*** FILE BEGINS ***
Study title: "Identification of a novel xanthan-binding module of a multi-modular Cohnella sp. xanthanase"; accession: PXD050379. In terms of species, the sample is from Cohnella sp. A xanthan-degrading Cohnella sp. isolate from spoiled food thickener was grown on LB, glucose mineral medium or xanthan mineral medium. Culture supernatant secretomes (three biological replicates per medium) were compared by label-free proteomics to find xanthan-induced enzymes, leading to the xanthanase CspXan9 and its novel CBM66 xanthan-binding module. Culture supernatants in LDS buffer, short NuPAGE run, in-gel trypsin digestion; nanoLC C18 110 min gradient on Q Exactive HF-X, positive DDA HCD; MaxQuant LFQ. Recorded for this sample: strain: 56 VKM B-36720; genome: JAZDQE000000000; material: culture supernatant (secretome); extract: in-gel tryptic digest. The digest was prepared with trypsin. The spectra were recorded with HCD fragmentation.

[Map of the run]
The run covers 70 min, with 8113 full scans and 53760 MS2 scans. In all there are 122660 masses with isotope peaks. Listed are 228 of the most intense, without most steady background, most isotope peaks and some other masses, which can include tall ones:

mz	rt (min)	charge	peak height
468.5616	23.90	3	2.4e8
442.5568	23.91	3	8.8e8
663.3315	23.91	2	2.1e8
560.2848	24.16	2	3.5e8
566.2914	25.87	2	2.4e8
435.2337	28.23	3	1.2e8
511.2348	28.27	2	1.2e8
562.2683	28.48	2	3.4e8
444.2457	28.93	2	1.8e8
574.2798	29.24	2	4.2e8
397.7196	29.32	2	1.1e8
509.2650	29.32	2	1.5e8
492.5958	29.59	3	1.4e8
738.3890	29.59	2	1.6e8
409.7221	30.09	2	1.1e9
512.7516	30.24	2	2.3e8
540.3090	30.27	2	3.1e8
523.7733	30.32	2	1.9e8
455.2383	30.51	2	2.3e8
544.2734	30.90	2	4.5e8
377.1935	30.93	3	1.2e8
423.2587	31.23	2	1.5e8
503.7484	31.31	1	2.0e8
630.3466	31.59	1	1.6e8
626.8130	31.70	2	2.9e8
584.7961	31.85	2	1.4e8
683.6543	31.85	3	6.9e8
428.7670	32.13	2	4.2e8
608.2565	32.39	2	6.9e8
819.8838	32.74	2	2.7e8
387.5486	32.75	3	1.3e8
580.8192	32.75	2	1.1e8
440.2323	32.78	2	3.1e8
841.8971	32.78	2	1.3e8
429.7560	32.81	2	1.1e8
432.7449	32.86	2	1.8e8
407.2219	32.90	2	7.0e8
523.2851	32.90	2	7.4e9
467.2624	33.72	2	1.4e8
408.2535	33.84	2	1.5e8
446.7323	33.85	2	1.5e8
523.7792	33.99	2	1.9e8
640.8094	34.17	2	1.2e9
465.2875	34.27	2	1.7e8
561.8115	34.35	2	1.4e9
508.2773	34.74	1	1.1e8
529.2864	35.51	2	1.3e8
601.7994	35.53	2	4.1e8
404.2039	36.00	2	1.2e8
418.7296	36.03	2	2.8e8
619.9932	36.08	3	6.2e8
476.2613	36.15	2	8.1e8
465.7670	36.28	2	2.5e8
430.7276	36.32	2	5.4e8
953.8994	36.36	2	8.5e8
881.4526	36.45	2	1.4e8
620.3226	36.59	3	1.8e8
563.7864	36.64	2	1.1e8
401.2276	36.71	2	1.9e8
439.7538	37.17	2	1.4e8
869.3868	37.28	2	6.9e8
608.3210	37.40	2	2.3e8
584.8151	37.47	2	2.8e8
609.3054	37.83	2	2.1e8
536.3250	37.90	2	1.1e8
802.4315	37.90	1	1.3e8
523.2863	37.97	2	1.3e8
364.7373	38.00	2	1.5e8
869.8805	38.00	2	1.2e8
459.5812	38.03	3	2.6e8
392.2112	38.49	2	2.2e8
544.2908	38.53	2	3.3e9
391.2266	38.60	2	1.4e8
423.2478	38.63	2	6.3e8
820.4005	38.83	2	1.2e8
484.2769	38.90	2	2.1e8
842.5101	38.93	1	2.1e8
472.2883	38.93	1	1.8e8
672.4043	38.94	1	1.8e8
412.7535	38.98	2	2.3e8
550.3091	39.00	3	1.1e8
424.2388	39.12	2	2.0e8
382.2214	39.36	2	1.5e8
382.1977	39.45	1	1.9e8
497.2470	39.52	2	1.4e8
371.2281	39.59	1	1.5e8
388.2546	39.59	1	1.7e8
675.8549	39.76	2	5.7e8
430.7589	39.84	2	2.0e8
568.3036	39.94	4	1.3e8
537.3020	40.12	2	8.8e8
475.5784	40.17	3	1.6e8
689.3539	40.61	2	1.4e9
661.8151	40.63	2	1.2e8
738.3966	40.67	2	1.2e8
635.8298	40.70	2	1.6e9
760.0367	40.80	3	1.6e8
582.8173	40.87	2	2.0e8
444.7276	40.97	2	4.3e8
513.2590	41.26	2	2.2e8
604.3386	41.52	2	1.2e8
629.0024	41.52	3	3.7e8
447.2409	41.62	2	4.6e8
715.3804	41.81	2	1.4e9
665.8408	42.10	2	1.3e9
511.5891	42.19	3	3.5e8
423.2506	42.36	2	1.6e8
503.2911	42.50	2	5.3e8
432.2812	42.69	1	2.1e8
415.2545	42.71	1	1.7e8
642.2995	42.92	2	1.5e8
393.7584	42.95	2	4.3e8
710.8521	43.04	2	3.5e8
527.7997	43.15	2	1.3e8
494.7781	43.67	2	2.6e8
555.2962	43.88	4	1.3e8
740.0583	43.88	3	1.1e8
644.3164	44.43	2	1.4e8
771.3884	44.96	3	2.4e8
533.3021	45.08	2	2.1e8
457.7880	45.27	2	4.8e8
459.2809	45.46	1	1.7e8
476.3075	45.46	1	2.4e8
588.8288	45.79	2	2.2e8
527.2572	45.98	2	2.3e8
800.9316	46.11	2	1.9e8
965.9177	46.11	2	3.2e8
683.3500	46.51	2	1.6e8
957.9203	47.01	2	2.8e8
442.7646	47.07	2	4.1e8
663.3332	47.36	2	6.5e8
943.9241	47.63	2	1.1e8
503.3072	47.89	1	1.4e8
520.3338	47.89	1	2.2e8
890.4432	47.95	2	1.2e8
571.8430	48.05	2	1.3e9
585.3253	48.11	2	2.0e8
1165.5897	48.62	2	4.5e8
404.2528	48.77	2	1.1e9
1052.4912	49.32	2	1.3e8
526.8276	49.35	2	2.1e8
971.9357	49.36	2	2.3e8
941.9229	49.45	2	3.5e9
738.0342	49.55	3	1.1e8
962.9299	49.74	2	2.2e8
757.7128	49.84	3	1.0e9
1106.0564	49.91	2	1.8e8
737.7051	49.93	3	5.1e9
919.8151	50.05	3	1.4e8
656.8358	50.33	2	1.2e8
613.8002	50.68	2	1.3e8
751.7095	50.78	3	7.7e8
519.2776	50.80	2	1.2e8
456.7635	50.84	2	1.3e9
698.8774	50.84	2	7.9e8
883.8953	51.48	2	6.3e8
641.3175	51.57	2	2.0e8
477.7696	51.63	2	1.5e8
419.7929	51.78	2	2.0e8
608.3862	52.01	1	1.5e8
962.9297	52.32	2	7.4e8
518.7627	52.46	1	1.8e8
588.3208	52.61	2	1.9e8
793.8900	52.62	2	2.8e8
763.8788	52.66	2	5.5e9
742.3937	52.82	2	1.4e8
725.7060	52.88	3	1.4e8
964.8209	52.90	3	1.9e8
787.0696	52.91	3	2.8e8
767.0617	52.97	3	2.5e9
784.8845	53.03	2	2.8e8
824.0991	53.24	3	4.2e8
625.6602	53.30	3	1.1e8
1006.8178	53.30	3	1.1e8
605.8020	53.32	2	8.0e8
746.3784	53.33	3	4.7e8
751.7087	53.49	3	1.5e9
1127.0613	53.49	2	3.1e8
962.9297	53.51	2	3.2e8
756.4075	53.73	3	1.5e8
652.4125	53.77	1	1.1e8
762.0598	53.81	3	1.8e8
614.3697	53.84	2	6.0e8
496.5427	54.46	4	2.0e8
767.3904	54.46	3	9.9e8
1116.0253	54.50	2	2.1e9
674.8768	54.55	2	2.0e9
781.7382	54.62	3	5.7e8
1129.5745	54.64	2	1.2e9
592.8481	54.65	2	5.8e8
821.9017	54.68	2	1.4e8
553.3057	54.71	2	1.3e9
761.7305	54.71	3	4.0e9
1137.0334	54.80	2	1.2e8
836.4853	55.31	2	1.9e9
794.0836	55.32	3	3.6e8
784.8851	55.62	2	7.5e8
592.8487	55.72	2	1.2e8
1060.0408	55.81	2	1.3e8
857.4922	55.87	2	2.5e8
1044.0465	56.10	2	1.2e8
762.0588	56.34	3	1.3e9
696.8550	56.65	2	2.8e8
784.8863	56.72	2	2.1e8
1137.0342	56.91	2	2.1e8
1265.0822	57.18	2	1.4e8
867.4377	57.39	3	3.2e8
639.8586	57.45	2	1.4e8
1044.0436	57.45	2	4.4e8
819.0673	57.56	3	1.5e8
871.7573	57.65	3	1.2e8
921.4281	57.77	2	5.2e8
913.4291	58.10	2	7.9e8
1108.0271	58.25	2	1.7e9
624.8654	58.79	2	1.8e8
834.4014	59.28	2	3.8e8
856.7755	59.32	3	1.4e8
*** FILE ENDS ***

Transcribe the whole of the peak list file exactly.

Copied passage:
Study title: "Identification of a novel xanthan-binding module of a multi-modular Cohnella sp. xanthanase"; accession: PXD050379. In terms of species, the sample is from Cohnella sp. A xanthan-degrading Cohnella sp. isolate from spoiled food thickener was grown on LB, glucose mineral medium or xanthan mineral medium. Culture supernatant secretomes (three biological replicates per medium) were compared by label-free proteomics to find xanthan-induced enzymes, leading to the xanthanase CspXan9 and its novel CBM66 xanthan-binding module. Culture supernatants in LDS buffer, short NuPAGE run, in-gel trypsin digestion; nanoLC C18 110 min gradient on Q Exactive HF-X, positive DDA HCD; MaxQuant LFQ. Recorded for this sample: strain: 56 VKM B-36720; genome: JAZDQE000000000; material: culture supernatant (secretome); extract: in-gel tryptic digest. The digest was prepared with trypsin. The spectra were recorded with HCD fragmentation.

[Map of the run]
The run covers 70 min, with 8113 full scans and 53760 MS2 scans. In all there are 122660 masses with isotope peaks. Listed are 228 of the most intense, without most steady background, most isotope peaks and some other masses, which can include tall ones:

mz	rt (min)	charge	peak height
468.5616	23.90	3	2.4e8
442.5568	23.91	3	8.8e8
663.3315	23.91	2	2.1e8
560.2848	24.16	2	3.5e8
566.2914	25.87	2	2.4e8
435.2337	28.23	3	1.2e8
511.2348	28.27	2	1.2e8
562.2683	28.48	2	3.4e8
444.2457	28.93	2	1.8e8
574.2798	29.24	2	4.2e8
397.7196	29.32	2	1.1e8
509.2650	29.32	2	1.5e8
492.5958	29.59	3	1.4e8
738.3890	29.59	2	1.6e8
409.7221	30.09	2	1.1e9
512.7516	30.24	2	2.3e8
540.3090	30.27	2	3.1e8
523.7733	30.32	2	1.9e8
455.2383	30.51	2	2.3e8
544.2734	30.90	2	4.5e8
377.1935	30.93	3	1.2e8
423.2587	31.23	2	1.5e8
503.7484	31.31	1	2.0e8
630.3466	31.59	1	1.6e8
626.8130	31.70	2	2.9e8
584.7961	31.85	2	1.4e8
683.6543	31.85	3	6.9e8
428.7670	32.13	2	4.2e8
608.2565	32.39	2	6.9e8
819.8838	32.74	2	2.7e8
387.5486	32.75	3	1.3e8
580.8192	32.75	2	1.1e8
440.2323	32.78	2	3.1e8
841.8971	32.78	2	1.3e8
429.7560	32.81	2	1.1e8
432.7449	32.86	2	1.8e8
407.2219	32.90	2	7.0e8
523.2851	32.90	2	7.4e9
467.2624	33.72	2	1.4e8
408.2535	33.84	2	1.5e8
446.7323	33.85	2	1.5e8
523.7792	33.99	2	1.9e8
640.8094	34.17	2	1.2e9
465.2875	34.27	2	1.7e8
561.8115	34.35	2	1.4e9
508.2773	34.74	1	1.1e8
529.2864	35.51	2	1.3e8
601.7994	35.53	2	4.1e8
404.2039	36.00	2	1.2e8
418.7296	36.03	2	2.8e8
619.9932	36.08	3	6.2e8
476.2613	36.15	2	8.1e8
465.7670	36.28	2	2.5e8
430.7276	36.32	2	5.4e8
953.8994	36.36	2	8.5e8
881.4526	36.45	2	1.4e8
620.3226	36.59	3	1.8e8
563.7864	36.64	2	1.1e8
401.2276	36.71	2	1.9e8
439.7538	37.17	2	1.4e8
869.3868	37.28	2	6.9e8
608.3210	37.40	2	2.3e8
584.8151	37.47	2	2.8e8
609.3054	37.83	2	2.1e8
536.3250	37.90	2	1.1e8
802.4315	37.90	1	1.3e8
523.2863	37.97	2	1.3e8
364.7373	38.00	2	1.5e8
869.8805	38.00	2	1.2e8
459.5812	38.03	3	2.6e8
392.2112	38.49	2	2.2e8
544.2908	38.53	2	3.3e9
391.2266	38.60	2	1.4e8
423.2478	38.63	2	6.3e8
820.4005	38.83	2	1.2e8
484.2769	38.90	2	2.1e8
842.5101	38.93	1	2.1e8
472.2883	38.93	1	1.8e8
672.4043	38.94	1	1.8e8
412.7535	38.98	2	2.3e8
550.3091	39.00	3	1.1e8
424.2388	39.12	2	2.0e8
382.2214	39.36	2	1.5e8
382.1977	39.45	1	1.9e8
497.2470	39.52	2	1.4e8
371.2281	39.59	1	1.5e8
388.2546	39.59	1	1.7e8
675.8549	39.76	2	5.7e8
430.7589	39.84	2	2.0e8
568.3036	39.94	4	1.3e8
537.3020	40.12	2	8.8e8
475.5784	40.17	3	1.6e8
689.3539	40.61	2	1.4e9
661.8151	40.63	2	1.2e8
738.3966	40.67	2	1.2e8
635.8298	40.70	2	1.6e9
760.0367	40.80	3	1.6e8
582.8173	40.87	2	2.0e8
444.7276	40.97	2	4.3e8
513.2590	41.26	2	2.2e8
604.3386	41.52	2	1.2e8
629.0024	41.52	3	3.7e8
447.2409	41.62	2	4.6e8
715.3804	41.81	2	1.4e9
665.8408	42.10	2	1.3e9
511.5891	42.19	3	3.5e8
423.2506	42.36	2	1.6e8
503.2911	42.50	2	5.3e8
432.2812	42.69	1	2.1e8
415.2545	42.71	1	1.7e8
642.2995	42.92	2	1.5e8
393.7584	42.95	2	4.3e8
710.8521	43.04	2	3.5e8
527.7997	43.15	2	1.3e8
494.7781	43.67	2	2.6e8
555.2962	43.88	4	1.3e8
740.0583	43.88	3	1.1e8
644.3164	44.43	2	1.4e8
771.3884	44.96	3	2.4e8
533.3021	45.08	2	2.1e8
457.7880	45.27	2	4.8e8
459.2809	45.46	1	1.7e8
476.3075	45.46	1	2.4e8
588.8288	45.79	2	2.2e8
527.2572	45.98	2	2.3e8
800.9316	46.11	2	1.9e8
965.9177	46.11	2	3.2e8
683.3500	46.51	2	1.6e8
957.9203	47.01	2	2.8e8
442.7646	47.07	2	4.1e8
663.3332	47.36	2	6.5e8
943.9241	47.63	2	1.1e8
503.3072	47.89	1	1.4e8
520.3338	47.89	1	2.2e8
890.4432	47.95	2	1.2e8
571.8430	48.05	2	1.3e9
585.3253	48.11	2	2.0e8
1165.5897	48.62	2	4.5e8
404.2528	48.77	2	1.1e9
1052.4912	49.32	2	1.3e8
526.8276	49.35	2	2.1e8
971.9357	49.36	2	2.3e8
941.9229	49.45	2	3.5e9
738.0342	49.55	3	1.1e8
962.9299	49.74	2	2.2e8
757.7128	49.84	3	1.0e9
1106.0564	49.91	2	1.8e8
737.7051	49.93	3	5.1e9
919.8151	50.05	3	1.4e8
656.8358	50.33	2	1.2e8
613.8002	50.68	2	1.3e8
751.7095	50.78	3	7.7e8
519.2776	50.80	2	1.2e8
456.7635	50.84	2	1.3e9
698.8774	50.84	2	7.9e8
883.8953	51.48	2	6.3e8
641.3175	51.57	2	2.0e8
477.7696	51.63	2	1.5e8
419.7929	51.78	2	2.0e8
608.3862	52.01	1	1.5e8
962.9297	52.32	2	7.4e8
518.7627	52.46	1	1.8e8
588.3208	52.61	2	1.9e8
793.8900	52.62	2	2.8e8
763.8788	52.66	2	5.5e9
742.3937	52.82	2	1.4e8
725.7060	52.88	3	1.4e8
964.8209	52.90	3	1.9e8
787.0696	52.91	3	2.8e8
767.0617	52.97	3	2.5e9
784.8845	53.03	2	2.8e8
824.0991	53.24	3	4.2e8
625.6602	53.30	3	1.1e8
1006.8178	53.30	3	1.1e8
605.8020	53.32	2	8.0e8
746.3784	53.33	3	4.7e8
751.7087	53.49	3	1.5e9
1127.0613	53.49	2	3.1e8
962.9297	53.51	2	3.2e8
756.4075	53.73	3	1.5e8
652.4125	53.77	1	1.1e8
762.0598	53.81	3	1.8e8
614.3697	53.84	2	6.0e8
496.5427	54.46	4	2.0e8
767.3904	54.46	3	9.9e8
1116.0253	54.50	2	2.1e9
674.8768	54.55	2	2.0e9
781.7382	54.62	3	5.7e8
1129.5745	54.64	2	1.2e9
592.8481	54.65	2	5.8e8
821.9017	54.68	2	1.4e8
553.3057	54.71	2	1.3e9
761.7305	54.71	3	4.0e9
1137.0334	54.80	2	1.2e8
836.4853	55.31	2	1.9e9
794.0836	55.32	3	3.6e8
784.8851	55.62	2	7.5e8
592.8487	55.72	2	1.2e8
1060.0408	55.81	2	1.3e8
857.4922	55.87	2	2.5e8
1044.0465	56.10	2	1.2e8
762.0588	56.34	3	1.3e9
696.8550	56.65	2	2.8e8
784.8863	56.72	2	2.1e8
1137.0342	56.91	2	2.1e8
1265.0822	57.18	2	1.4e8
867.4377	57.39	3	3.2e8
639.8586	57.45	2	1.4e8
1044.0436	57.45	2	4.4e8
819.0673	57.56	3	1.5e8
871.7573	57.65	3	1.2e8
921.4281	57.77	2	5.2e8
913.4291	58.10	2	7.9e8
1108.0271	58.25	2	1.7e9
624.8654	58.79	2	1.8e8
834.4014	59.28	2	3.8e8
856.7755	59.32	3	1.4e8